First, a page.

Prism View visualization and analysis software (http://www.prismclinical.com) was used to construct VOIs that generally included visual areas V1–V3. Three-dimensional VOIs were constructed on the task-averaged (nonsmoothed) functional data slice by slice using the anatomical data to define the VOI boundaries (Fig. 1). The VOIs were constrained by the medial, ventral, and posterior edges of occipital cortex, and the lateral ventricles and collateral sulcus. To avoid fMRI noise artifacts typically thought to be due to flow effects in venous structures along the parietal occipital sulcus (POS) and midsagittal sinus, VOIs followed the white/gray matter boundary or up to one to two voxels away from the POS in clear cases of drainage artifacts. To confirm that the VOIs accurately included V1–V3 and excluded higher visual areas, we later overlaid the masked datasets onto cortical surface models for two healthy subjects and five patients, and identified visual area boundaries based on retinotopic features (see Cortical surface model construction and visual area identification). Note that two main factors prevented the construction of VOIs based solely on visual area boundaries: (1) the required cortical surface models could not be constructed in many patient hemispheres due to extensive damage; and (2) some patient hemispheres with cortical surface models had insufficient retinotopy to identify visual area boundaries.
We computationally “back-projected” the cortical fMRI activation patterns onto a chart of the observer's visual field. The resulting display, termed a “functional field map” (FFMap) shows which portions of the subject's visual field are capable of evoking a brain response. Individual FFMaps were constructed from all voxels within or intersecting the VOI mask (see above) that were active in both the eccentricity and polar angle tasks. The task-averaged data were used to determine the visual field location (eccentricity and polar angle) of the stimulus that maximally excited each visually responsive voxel within the VOI. For each active voxel, a circle symbol was computationally placed at the corresponding location on a schematic diagram of the visual field. The color of the symbol was selected from a scale representing the polar angle location in the visual field for that voxel. The diameter of each symbol was scaled to a 70% confidence interval for the true visual field location, based on a previous study by Saad et al. (2001) in which the temporal variability of fMRI responses was characterized. In that study, the SD in temporal phase delay across all responsive voxels in a sample from seven subjects was found to be 2.1 s. For a temporal phase-mapping paradigm with a 40 s cycle period, the 70% confidence interval for the estimated phase delay is thus 2.16 s. The diameter of the circle symbol was then adjusted accordingly to reflect the corresponding range in mean eccentricity of the annulus mapping sequence. (Note that the range scales with eccentricity so that the symbols are smaller near the center of gaze. Accuracy in the polar angle dimension also scales with eccentricity, so for simplicity the symbols have been plotted as circles. We also assume that the variance of fMRI phase measurements is approximately uniform throughout visually responsive cortex.)
Polar histograms were created to show the volume of cortical tissue responding to each polar angle increment within the observer's visual field. Using a sliding boxcar window (width, 45°; step size, 9°), individual polar histograms were constructed for each hemisphere separately from all voxels in the VOI mask that were activated by the polar angle task. Bar histograms were created by binning the total volume of cortex responding to the left and right hemifields. Each mean and its SE were computed. In healthy subjects, two-sided Wilcoxon rank sum tests were used to test the hypothesis of no difference in the distributions of the volume of cortex activated by each hemifield between the left (n = 6) and right (n = 6) hemispheres. No significant difference was found in the ipsilateral hemifield between the left (1568 ± 235 mm3) and right (1428 ± 250 mm3) hemispheres (test statistic, W = 42, p = 0.6905) or in the contralateral hemifield between the left (14,661 ± 1996 mm3) and right (15,447 ± 970 mm3) hemispheres (W = 32, p = 0.3095). Thus, to obtain the best estimate of the normal amount of ipsilateral and contralateral field (CON) representation in any given hemisphere, regardless of side, we averaged the histograms of each healthy subject after “flipping” the right hemisphere histograms 180° across the vertical meridian. The resulting group-averaged histogram displays the ipsilateral field on the left and the contralateral field on the right. For comparison, group-averaged histograms for patient hemispheres with typical and atypical organization were produced in the same manner. To test for between-group differences in the distributions of the volume of cortex activated by each hemifield, we performed two-tailed Wilcoxon rank sum tests using the Matlab statistics toolbox (http://www.mathworks.com/help/stats/ranksum.html).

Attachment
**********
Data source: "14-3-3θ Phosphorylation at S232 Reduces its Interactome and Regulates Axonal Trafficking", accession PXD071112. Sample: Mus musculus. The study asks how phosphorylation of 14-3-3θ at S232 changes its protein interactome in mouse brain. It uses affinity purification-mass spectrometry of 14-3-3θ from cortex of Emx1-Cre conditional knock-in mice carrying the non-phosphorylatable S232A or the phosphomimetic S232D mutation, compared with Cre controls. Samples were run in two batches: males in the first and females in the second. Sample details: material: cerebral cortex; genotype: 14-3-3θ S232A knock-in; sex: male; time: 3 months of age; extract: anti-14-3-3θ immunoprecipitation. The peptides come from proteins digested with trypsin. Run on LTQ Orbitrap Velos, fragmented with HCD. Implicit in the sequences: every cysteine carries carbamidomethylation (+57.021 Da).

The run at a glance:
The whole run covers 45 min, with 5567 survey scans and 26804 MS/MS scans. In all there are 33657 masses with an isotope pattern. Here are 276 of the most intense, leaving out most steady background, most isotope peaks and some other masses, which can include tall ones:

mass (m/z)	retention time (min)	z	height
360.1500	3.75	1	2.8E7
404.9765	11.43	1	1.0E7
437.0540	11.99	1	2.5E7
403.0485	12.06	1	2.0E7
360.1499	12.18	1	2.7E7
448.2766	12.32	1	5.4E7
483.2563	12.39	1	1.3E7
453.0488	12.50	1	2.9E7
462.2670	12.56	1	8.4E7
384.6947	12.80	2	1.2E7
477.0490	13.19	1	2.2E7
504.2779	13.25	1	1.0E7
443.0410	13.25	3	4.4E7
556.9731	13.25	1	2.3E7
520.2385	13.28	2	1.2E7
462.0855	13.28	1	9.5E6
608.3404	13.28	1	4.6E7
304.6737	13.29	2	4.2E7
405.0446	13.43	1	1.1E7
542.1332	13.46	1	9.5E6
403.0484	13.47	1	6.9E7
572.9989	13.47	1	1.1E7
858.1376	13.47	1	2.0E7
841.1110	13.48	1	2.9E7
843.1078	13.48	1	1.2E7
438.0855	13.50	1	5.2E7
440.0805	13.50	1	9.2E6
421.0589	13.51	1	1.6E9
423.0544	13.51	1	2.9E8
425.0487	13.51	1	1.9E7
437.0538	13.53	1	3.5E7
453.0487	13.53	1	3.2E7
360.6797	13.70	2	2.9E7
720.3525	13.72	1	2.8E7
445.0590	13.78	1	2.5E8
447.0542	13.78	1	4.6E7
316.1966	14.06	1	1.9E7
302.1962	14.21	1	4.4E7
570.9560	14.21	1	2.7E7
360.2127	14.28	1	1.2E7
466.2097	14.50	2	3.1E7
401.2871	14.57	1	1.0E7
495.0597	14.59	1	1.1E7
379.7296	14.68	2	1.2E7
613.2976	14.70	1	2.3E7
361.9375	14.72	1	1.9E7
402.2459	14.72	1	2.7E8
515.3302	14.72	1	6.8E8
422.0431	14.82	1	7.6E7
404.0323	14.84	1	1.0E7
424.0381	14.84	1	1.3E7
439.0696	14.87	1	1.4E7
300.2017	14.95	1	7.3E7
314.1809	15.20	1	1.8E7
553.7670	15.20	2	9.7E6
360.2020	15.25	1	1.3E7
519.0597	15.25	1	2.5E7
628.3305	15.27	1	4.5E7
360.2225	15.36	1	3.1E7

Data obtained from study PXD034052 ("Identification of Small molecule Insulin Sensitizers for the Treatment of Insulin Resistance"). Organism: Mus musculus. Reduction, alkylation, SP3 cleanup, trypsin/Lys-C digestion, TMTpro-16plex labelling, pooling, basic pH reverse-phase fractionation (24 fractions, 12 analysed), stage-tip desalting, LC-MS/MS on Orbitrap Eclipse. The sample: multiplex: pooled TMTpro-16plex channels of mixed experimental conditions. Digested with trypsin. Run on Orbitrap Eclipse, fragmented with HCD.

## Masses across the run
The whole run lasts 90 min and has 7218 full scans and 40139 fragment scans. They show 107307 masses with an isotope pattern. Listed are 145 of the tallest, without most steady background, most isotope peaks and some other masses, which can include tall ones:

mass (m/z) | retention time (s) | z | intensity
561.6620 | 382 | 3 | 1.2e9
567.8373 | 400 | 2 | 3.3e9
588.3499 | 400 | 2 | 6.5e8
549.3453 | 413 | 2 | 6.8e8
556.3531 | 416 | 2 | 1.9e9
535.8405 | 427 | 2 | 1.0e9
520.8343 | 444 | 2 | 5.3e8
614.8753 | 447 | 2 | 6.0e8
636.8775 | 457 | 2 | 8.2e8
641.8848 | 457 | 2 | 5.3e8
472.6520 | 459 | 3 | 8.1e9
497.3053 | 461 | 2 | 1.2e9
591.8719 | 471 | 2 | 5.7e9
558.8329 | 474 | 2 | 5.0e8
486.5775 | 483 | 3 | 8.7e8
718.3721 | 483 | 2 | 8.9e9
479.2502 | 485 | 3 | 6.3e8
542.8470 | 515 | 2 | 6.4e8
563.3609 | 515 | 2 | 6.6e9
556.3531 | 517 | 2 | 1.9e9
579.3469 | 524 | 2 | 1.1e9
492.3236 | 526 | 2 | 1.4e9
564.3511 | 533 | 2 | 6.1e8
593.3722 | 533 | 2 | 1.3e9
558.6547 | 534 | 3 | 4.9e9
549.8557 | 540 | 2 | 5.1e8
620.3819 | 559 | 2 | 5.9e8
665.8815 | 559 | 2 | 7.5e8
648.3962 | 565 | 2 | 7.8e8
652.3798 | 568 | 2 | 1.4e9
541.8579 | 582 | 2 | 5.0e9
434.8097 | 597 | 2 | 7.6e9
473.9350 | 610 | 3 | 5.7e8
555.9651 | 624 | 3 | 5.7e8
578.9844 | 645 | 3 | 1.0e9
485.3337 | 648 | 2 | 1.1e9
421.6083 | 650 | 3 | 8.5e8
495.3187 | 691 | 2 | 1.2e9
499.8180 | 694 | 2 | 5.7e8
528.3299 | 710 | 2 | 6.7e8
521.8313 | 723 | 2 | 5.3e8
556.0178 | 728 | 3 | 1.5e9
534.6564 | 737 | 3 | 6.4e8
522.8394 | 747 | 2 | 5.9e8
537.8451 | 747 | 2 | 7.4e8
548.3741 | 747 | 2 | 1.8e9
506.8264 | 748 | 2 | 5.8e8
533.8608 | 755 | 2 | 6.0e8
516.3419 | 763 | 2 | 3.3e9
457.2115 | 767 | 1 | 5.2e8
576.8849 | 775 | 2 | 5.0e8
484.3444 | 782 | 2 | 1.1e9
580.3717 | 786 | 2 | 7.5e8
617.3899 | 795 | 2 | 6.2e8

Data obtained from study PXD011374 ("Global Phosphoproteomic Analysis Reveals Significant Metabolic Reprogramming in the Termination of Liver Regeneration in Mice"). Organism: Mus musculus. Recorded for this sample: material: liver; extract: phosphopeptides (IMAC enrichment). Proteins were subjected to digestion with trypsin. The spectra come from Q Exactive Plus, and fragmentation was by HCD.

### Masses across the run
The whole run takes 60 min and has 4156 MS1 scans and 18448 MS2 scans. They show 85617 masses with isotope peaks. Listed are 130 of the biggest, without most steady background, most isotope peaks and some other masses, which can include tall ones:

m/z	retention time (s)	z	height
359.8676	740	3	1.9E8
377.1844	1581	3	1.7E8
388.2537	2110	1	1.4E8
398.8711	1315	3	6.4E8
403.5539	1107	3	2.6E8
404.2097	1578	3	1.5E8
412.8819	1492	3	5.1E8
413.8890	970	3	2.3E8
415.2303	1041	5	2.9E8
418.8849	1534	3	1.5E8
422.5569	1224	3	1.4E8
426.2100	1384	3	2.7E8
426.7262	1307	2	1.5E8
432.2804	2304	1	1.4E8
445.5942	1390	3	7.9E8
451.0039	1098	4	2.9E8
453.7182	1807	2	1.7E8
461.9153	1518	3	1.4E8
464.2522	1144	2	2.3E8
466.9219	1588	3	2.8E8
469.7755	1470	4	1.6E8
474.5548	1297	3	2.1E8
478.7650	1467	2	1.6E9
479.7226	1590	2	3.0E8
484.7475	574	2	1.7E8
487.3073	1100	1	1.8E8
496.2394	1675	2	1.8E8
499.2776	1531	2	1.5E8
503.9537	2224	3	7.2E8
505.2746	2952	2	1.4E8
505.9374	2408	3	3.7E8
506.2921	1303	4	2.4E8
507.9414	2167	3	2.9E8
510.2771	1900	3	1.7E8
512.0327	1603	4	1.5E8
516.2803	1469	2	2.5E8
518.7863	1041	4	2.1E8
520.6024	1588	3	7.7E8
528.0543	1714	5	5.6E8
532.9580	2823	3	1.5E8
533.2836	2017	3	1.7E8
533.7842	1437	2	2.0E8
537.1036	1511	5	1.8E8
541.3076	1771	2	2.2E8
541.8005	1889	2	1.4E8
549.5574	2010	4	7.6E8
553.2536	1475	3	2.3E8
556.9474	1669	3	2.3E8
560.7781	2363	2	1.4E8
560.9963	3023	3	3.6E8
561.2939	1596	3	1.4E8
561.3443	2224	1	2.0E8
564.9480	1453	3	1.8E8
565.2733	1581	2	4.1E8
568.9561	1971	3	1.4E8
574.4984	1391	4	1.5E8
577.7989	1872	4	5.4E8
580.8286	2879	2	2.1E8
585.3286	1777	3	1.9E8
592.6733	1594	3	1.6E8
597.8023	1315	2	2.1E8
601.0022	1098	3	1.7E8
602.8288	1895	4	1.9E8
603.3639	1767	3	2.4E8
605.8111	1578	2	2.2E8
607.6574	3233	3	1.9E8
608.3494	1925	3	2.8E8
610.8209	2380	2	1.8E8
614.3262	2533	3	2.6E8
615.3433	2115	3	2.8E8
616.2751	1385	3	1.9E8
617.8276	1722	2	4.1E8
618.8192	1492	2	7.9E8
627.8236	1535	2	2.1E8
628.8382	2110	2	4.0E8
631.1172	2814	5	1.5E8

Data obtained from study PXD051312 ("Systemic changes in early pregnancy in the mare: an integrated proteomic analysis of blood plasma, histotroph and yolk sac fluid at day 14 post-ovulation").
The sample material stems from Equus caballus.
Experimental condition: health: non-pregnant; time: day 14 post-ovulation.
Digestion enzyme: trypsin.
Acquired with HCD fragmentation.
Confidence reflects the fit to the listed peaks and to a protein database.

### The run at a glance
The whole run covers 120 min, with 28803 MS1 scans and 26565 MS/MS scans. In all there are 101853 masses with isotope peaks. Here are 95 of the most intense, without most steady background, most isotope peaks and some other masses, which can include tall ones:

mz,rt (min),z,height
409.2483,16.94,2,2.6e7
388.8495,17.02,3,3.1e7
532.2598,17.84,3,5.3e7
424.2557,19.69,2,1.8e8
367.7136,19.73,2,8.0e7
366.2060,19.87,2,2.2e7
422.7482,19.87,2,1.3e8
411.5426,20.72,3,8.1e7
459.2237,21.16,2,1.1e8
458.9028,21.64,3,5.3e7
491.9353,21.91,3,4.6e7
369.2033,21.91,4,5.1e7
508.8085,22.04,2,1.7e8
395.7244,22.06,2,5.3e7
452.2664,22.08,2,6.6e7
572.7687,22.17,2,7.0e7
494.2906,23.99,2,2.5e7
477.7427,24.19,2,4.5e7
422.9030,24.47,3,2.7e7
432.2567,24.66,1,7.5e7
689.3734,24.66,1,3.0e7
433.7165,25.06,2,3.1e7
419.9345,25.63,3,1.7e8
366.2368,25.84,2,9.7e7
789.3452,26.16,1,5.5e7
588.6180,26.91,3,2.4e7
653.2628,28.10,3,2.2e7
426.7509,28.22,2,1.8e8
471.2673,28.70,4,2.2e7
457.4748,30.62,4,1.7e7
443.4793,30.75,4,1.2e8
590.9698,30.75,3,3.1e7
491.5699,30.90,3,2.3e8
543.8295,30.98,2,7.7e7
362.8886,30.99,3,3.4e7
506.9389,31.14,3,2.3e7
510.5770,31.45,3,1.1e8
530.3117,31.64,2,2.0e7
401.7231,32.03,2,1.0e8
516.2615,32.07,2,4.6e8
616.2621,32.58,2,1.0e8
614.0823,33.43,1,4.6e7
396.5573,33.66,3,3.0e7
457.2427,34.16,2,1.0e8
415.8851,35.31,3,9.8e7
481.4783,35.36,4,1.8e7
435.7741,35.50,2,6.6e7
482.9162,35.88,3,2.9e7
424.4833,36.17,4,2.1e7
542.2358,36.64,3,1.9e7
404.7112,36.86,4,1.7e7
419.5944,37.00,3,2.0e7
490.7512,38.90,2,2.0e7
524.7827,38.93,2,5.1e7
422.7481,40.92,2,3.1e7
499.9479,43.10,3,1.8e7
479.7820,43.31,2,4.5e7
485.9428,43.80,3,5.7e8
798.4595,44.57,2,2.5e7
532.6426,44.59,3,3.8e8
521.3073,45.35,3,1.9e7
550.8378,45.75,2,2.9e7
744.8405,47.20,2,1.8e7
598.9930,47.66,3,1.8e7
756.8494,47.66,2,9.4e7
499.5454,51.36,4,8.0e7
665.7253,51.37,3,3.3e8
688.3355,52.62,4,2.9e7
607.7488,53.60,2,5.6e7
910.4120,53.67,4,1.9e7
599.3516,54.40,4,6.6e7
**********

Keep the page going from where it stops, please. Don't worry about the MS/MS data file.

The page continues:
Smoothed, task-averaged functional data were projected onto cortical surface models for five patients with retinotopic anomalies (three shown) and two healthy controls (one shown) using public domain software packages SureFit and Caret (http://brainmap.wustl.edu; Van Essen et al., 2001) or Freesurfer (http://surfer.nmr.mgh.harvard.edu). The smoothed surface maps were only used qualitatively for visual display and identification of visual areas to emphasize global patterns of topography. Visual areas were determined by manual identification of sign reversals in the representation of visual field polar angle. All quantitative analyses were performed on the unmodified (nonsmoothed) task-averaged volumetric data.